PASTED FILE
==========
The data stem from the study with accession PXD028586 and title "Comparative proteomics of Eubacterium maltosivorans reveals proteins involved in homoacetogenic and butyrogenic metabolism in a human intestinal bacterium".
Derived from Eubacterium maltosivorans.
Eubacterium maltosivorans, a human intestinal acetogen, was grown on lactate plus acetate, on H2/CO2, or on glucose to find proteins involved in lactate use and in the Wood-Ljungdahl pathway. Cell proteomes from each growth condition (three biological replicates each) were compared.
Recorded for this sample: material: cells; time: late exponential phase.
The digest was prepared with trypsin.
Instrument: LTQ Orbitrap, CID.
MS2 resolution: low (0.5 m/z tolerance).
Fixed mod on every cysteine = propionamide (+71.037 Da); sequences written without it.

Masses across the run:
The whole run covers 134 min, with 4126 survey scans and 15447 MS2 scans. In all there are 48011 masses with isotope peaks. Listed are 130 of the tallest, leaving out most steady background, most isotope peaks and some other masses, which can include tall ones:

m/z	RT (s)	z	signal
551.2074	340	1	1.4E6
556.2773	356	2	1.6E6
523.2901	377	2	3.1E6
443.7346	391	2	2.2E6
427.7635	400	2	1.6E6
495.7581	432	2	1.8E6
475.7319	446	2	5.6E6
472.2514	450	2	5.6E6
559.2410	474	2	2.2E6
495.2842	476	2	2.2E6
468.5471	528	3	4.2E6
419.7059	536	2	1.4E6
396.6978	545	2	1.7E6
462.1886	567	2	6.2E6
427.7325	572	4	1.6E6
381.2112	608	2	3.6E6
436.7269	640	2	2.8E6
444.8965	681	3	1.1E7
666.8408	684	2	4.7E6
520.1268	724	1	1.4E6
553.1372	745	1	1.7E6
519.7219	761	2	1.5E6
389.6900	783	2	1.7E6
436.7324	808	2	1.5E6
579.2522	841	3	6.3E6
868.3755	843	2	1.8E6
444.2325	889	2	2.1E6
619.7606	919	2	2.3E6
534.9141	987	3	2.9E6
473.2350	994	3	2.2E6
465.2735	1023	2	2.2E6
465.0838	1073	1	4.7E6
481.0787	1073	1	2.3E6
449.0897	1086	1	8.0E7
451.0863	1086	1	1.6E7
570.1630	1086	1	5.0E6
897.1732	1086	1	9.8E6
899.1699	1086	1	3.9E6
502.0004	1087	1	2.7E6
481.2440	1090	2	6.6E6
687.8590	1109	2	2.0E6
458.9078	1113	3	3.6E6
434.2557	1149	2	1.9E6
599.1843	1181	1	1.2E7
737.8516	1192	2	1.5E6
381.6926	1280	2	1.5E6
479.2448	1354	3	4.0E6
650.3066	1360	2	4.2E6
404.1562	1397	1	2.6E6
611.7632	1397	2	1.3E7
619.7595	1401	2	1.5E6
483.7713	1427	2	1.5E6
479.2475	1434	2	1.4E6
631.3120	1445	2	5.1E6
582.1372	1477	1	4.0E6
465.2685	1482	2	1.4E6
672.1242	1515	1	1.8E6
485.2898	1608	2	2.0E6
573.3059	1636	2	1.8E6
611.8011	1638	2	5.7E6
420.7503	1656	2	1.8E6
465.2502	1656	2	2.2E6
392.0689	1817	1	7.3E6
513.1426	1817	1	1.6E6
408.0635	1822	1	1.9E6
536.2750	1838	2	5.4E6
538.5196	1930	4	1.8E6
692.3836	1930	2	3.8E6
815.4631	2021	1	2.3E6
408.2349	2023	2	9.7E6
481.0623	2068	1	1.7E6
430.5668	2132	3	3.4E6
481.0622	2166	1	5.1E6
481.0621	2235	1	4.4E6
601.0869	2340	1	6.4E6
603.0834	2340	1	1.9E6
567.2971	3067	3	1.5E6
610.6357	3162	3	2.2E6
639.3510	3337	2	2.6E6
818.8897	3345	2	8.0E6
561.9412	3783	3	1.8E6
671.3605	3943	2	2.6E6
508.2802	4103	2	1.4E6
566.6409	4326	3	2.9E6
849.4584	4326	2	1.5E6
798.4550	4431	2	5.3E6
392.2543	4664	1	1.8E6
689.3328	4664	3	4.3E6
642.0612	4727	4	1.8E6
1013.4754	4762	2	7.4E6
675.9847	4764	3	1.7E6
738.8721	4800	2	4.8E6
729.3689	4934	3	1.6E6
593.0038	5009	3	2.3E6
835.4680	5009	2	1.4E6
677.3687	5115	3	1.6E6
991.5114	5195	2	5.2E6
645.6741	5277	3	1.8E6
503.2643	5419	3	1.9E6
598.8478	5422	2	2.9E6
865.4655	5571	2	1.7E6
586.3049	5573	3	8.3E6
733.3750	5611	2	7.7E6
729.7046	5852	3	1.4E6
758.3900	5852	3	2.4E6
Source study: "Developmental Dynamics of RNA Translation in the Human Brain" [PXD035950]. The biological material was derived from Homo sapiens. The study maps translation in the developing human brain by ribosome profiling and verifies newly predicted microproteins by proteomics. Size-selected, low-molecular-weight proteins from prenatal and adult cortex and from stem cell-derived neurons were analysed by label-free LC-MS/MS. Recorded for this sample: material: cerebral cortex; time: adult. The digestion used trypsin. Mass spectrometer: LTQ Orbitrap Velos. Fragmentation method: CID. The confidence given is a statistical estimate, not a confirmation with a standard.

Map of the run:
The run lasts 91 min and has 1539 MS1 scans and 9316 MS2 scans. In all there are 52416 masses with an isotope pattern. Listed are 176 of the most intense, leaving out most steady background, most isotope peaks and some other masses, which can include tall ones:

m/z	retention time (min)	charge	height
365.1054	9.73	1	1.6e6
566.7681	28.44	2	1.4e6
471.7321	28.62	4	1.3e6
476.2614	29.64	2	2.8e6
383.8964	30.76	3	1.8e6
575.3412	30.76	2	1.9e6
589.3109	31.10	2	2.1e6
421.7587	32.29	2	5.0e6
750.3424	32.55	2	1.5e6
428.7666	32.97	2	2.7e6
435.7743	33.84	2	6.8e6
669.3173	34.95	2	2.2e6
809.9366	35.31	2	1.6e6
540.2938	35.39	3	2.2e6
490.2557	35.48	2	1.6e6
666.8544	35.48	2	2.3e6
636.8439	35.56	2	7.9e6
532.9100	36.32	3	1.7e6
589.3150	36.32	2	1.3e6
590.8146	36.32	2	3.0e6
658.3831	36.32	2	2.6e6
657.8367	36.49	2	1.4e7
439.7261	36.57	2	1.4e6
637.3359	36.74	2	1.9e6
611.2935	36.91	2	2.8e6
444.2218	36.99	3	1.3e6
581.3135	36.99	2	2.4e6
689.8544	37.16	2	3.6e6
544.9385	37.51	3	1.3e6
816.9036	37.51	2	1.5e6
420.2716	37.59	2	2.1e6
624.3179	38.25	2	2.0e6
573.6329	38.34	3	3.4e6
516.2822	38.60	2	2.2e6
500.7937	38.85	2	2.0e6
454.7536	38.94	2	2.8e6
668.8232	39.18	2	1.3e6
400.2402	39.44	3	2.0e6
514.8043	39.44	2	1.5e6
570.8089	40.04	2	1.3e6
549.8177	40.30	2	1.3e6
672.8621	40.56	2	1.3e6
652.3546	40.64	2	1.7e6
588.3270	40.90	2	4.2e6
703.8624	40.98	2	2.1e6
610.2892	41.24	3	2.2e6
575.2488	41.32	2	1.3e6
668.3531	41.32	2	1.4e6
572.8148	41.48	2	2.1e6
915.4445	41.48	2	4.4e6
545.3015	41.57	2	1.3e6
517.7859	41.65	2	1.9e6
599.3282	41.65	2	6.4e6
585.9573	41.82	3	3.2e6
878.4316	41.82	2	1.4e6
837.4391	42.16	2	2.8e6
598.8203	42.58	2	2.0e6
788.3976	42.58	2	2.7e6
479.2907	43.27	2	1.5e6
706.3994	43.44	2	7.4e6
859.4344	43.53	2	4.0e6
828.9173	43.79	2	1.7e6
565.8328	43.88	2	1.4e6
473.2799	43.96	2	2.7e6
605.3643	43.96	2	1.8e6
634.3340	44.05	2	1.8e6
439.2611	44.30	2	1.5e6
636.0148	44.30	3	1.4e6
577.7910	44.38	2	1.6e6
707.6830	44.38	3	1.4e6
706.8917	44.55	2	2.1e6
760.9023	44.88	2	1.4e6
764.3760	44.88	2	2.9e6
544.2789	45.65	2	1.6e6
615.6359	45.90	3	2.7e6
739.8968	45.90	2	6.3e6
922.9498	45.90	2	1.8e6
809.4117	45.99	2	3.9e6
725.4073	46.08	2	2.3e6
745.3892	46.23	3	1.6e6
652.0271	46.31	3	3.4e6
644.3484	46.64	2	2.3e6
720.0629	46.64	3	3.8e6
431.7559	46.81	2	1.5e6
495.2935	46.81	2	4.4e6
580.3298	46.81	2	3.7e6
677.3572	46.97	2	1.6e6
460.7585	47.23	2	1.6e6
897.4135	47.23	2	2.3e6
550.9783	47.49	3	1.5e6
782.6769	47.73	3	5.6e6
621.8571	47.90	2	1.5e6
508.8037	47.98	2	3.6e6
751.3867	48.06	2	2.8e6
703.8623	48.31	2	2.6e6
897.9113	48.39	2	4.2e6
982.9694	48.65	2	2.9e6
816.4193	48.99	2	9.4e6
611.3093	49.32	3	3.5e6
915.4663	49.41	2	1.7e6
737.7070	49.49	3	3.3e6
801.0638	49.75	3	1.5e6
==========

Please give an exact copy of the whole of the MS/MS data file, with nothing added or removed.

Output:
The data stem from the study with accession PXD028586 and title "Comparative proteomics of Eubacterium maltosivorans reveals proteins involved in homoacetogenic and butyrogenic metabolism in a human intestinal bacterium".
Derived from Eubacterium maltosivorans.
Eubacterium maltosivorans, a human intestinal acetogen, was grown on lactate plus acetate, on H2/CO2, or on glucose to find proteins involved in lactate use and in the Wood-Ljungdahl pathway. Cell proteomes from each growth condition (three biological replicates each) were compared.
Recorded for this sample: material: cells; time: late exponential phase.
The digest was prepared with trypsin.
Instrument: LTQ Orbitrap, CID.
MS2 resolution: low (0.5 m/z tolerance).
Fixed mod on every cysteine = propionamide (+71.037 Da); sequences written without it.

Masses across the run:
The whole run covers 134 min, with 4126 survey scans and 15447 MS2 scans. In all there are 48011 masses with isotope peaks. Listed are 130 of the tallest, leaving out most steady background, most isotope peaks and some other masses, which can include tall ones:

m/z	RT (s)	z	signal
551.2074	340	1	1.4E6
556.2773	356	2	1.6E6
523.2901	377	2	3.1E6
443.7346	391	2	2.2E6
427.7635	400	2	1.6E6
495.7581	432	2	1.8E6
475.7319	446	2	5.6E6
472.2514	450	2	5.6E6
559.2410	474	2	2.2E6
495.2842	476	2	2.2E6
468.5471	528	3	4.2E6
419.7059	536	2	1.4E6
396.6978	545	2	1.7E6
462.1886	567	2	6.2E6
427.7325	572	4	1.6E6
381.2112	608	2	3.6E6
436.7269	640	2	2.8E6
444.8965	681	3	1.1E7
666.8408	684	2	4.7E6
520.1268	724	1	1.4E6
553.1372	745	1	1.7E6
519.7219	761	2	1.5E6
389.6900	783	2	1.7E6
436.7324	808	2	1.5E6
579.2522	841	3	6.3E6
868.3755	843	2	1.8E6
444.2325	889	2	2.1E6
619.7606	919	2	2.3E6
534.9141	987	3	2.9E6
473.2350	994	3	2.2E6
465.2735	1023	2	2.2E6
465.0838	1073	1	4.7E6
481.0787	1073	1	2.3E6
449.0897	1086	1	8.0E7
451.0863	1086	1	1.6E7
570.1630	1086	1	5.0E6
897.1732	1086	1	9.8E6
899.1699	1086	1	3.9E6
502.0004	1087	1	2.7E6
481.2440	1090	2	6.6E6
687.8590	1109	2	2.0E6
458.9078	1113	3	3.6E6
434.2557	1149	2	1.9E6
599.1843	1181	1	1.2E7
737.8516	1192	2	1.5E6
381.6926	1280	2	1.5E6
479.2448	1354	3	4.0E6
650.3066	1360	2	4.2E6
404.1562	1397	1	2.6E6
611.7632	1397	2	1.3E7
619.7595	1401	2	1.5E6
483.7713	1427	2	1.5E6
479.2475	1434	2	1.4E6
631.3120	1445	2	5.1E6
582.1372	1477	1	4.0E6
465.2685	1482	2	1.4E6
672.1242	1515	1	1.8E6
485.2898	1608	2	2.0E6
573.3059	1636	2	1.8E6
611.8011	1638	2	5.7E6
420.7503	1656	2	1.8E6
465.2502	1656	2	2.2E6
392.0689	1817	1	7.3E6
513.1426	1817	1	1.6E6
408.0635	1822	1	1.9E6
536.2750	1838	2	5.4E6
538.5196	1930	4	1.8E6
692.3836	1930	2	3.8E6
815.4631	2021	1	2.3E6
408.2349	2023	2	9.7E6
481.0623	2068	1	1.7E6
430.5668	2132	3	3.4E6
481.0622	2166	1	5.1E6
481.0621	2235	1	4.4E6
601.0869	2340	1	6.4E6
603.0834	2340	1	1.9E6
567.2971	3067	3	1.5E6
610.6357	3162	3	2.2E6
639.3510	3337	2	2.6E6
818.8897	3345	2	8.0E6
561.9412	3783	3	1.8E6
671.3605	3943	2	2.6E6
508.2802	4103	2	1.4E6
566.6409	4326	3	2.9E6
849.4584	4326	2	1.5E6
798.4550	4431	2	5.3E6
392.2543	4664	1	1.8E6
689.3328	4664	3	4.3E6
642.0612	4727	4	1.8E6
1013.4754	4762	2	7.4E6
675.9847	4764	3	1.7E6
738.8721	4800	2	4.8E6
729.3689	4934	3	1.6E6
593.0038	5009	3	2.3E6
835.4680	5009	2	1.4E6
677.3687	5115	3	1.6E6
991.5114	5195	2	5.2E6
645.6741	5277	3	1.8E6
503.2643	5419	3	1.9E6
598.8478	5422	2	2.9E6
865.4655	5571	2	1.7E6
586.3049	5573	3	8.3E6
733.3750	5611	2	7.7E6
729.7046	5852	3	1.4E6
758.3900	5852	3	2.4E6
Source study: "Developmental Dynamics of RNA Translation in the Human Brain" [PXD035950]. The biological material was derived from Homo sapiens. The study maps translation in the developing human brain by ribosome profiling and verifies newly predicted microproteins by proteomics. Size-selected, low-molecular-weight proteins from prenatal and adult cortex and from stem cell-derived neurons were analysed by label-free LC-MS/MS. Recorded for this sample: material: cerebral cortex; time: adult. The digestion used trypsin. Mass spectrometer: LTQ Orbitrap Velos. Fragmentation method: CID. The confidence given is a statistical estimate, not a confirmation with a standard.

Map of the run:
The run lasts 91 min and has 1539 MS1 scans and 9316 MS2 scans. In all there are 52416 masses with an isotope pattern. Listed are 176 of the most intense, leaving out most steady background, most isotope peaks and some other masses, which can include tall ones:

m/z	retention time (min)	charge	height
365.1054	9.73	1	1.6e6
566.7681	28.44	2	1.4e6
471.7321	28.62	4	1.3e6
476.2614	29.64	2	2.8e6
383.8964	30.76	3	1.8e6
575.3412	30.76	2	1.9e6
589.3109	31.10	2	2.1e6
421.7587	32.29	2	5.0e6
750.3424	32.55	2	1.5e6
428.7666	32.97	2	2.7e6
435.7743	33.84	2	6.8e6
669.3173	34.95	2	2.2e6
809.9366	35.31	2	1.6e6
540.2938	35.39	3	2.2e6
490.2557	35.48	2	1.6e6
666.8544	35.48	2	2.3e6
636.8439	35.56	2	7.9e6
532.9100	36.32	3	1.7e6
589.3150	36.32	2	1.3e6
590.8146	36.32	2	3.0e6
658.3831	36.32	2	2.6e6
657.8367	36.49	2	1.4e7
439.7261	36.57	2	1.4e6
637.3359	36.74	2	1.9e6
611.2935	36.91	2	2.8e6
444.2218	36.99	3	1.3e6
581.3135	36.99	2	2.4e6
689.8544	37.16	2	3.6e6
544.9385	37.51	3	1.3e6
816.9036	37.51	2	1.5e6
420.2716	37.59	2	2.1e6
624.3179	38.25	2	2.0e6
573.6329	38.34	3	3.4e6
516.2822	38.60	2	2.2e6
500.7937	38.85	2	2.0e6
454.7536	38.94	2	2.8e6
668.8232	39.18	2	1.3e6
400.2402	39.44	3	2.0e6
514.8043	39.44	2	1.5e6
570.8089	40.04	2	1.3e6
549.8177	40.30	2	1.3e6
672.8621	40.56	2	1.3e6
652.3546	40.64	2	1.7e6
588.3270	40.90	2	4.2e6
703.8624	40.98	2	2.1e6
610.2892	41.24	3	2.2e6
575.2488	41.32	2	1.3e6
668.3531	41.32	2	1.4e6
572.8148	41.48	2	2.1e6
915.4445	41.48	2	4.4e6
545.3015	41.57	2	1.3e6
517.7859	41.65	2	1.9e6
599.3282	41.65	2	6.4e6
585.9573	41.82	3	3.2e6
878.4316	41.82	2	1.4e6
837.4391	42.16	2	2.8e6
598.8203	42.58	2	2.0e6
788.3976	42.58	2	2.7e6
479.2907	43.27	2	1.5e6
706.3994	43.44	2	7.4e6
859.4344	43.53	2	4.0e6
828.9173	43.79	2	1.7e6
565.8328	43.88	2	1.4e6
473.2799	43.96	2	2.7e6
605.3643	43.96	2	1.8e6
634.3340	44.05	2	1.8e6
439.2611	44.30	2	1.5e6
636.0148	44.30	3	1.4e6
577.7910	44.38	2	1.6e6
707.6830	44.38	3	1.4e6
706.8917	44.55	2	2.1e6
760.9023	44.88	2	1.4e6
764.3760	44.88	2	2.9e6
544.2789	45.65	2	1.6e6
615.6359	45.90	3	2.7e6
739.8968	45.90	2	6.3e6
922.9498	45.90	2	1.8e6
809.4117	45.99	2	3.9e6
725.4073	46.08	2	2.3e6
745.3892	46.23	3	1.6e6
652.0271	46.31	3	3.4e6
644.3484	46.64	2	2.3e6
720.0629	46.64	3	3.8e6
431.7559	46.81	2	1.5e6
495.2935	46.81	2	4.4e6
580.3298	46.81	2	3.7e6
677.3572	46.97	2	1.6e6
460.7585	47.23	2	1.6e6
897.4135	47.23	2	2.3e6
550.9783	47.49	3	1.5e6
782.6769	47.73	3	5.6e6
621.8571	47.90	2	1.5e6
508.8037	47.98	2	3.6e6
751.3867	48.06	2	2.8e6
703.8623	48.31	2	2.6e6
897.9113	48.39	2	4.2e6
982.9694	48.65	2	2.9e6
816.4193	48.99	2	9.4e6
611.3093	49.32	3	3.5e6
915.4663	49.41	2	1.7e6
737.7070	49.49	3	3.3e6
801.0638	49.75	3	1.5e6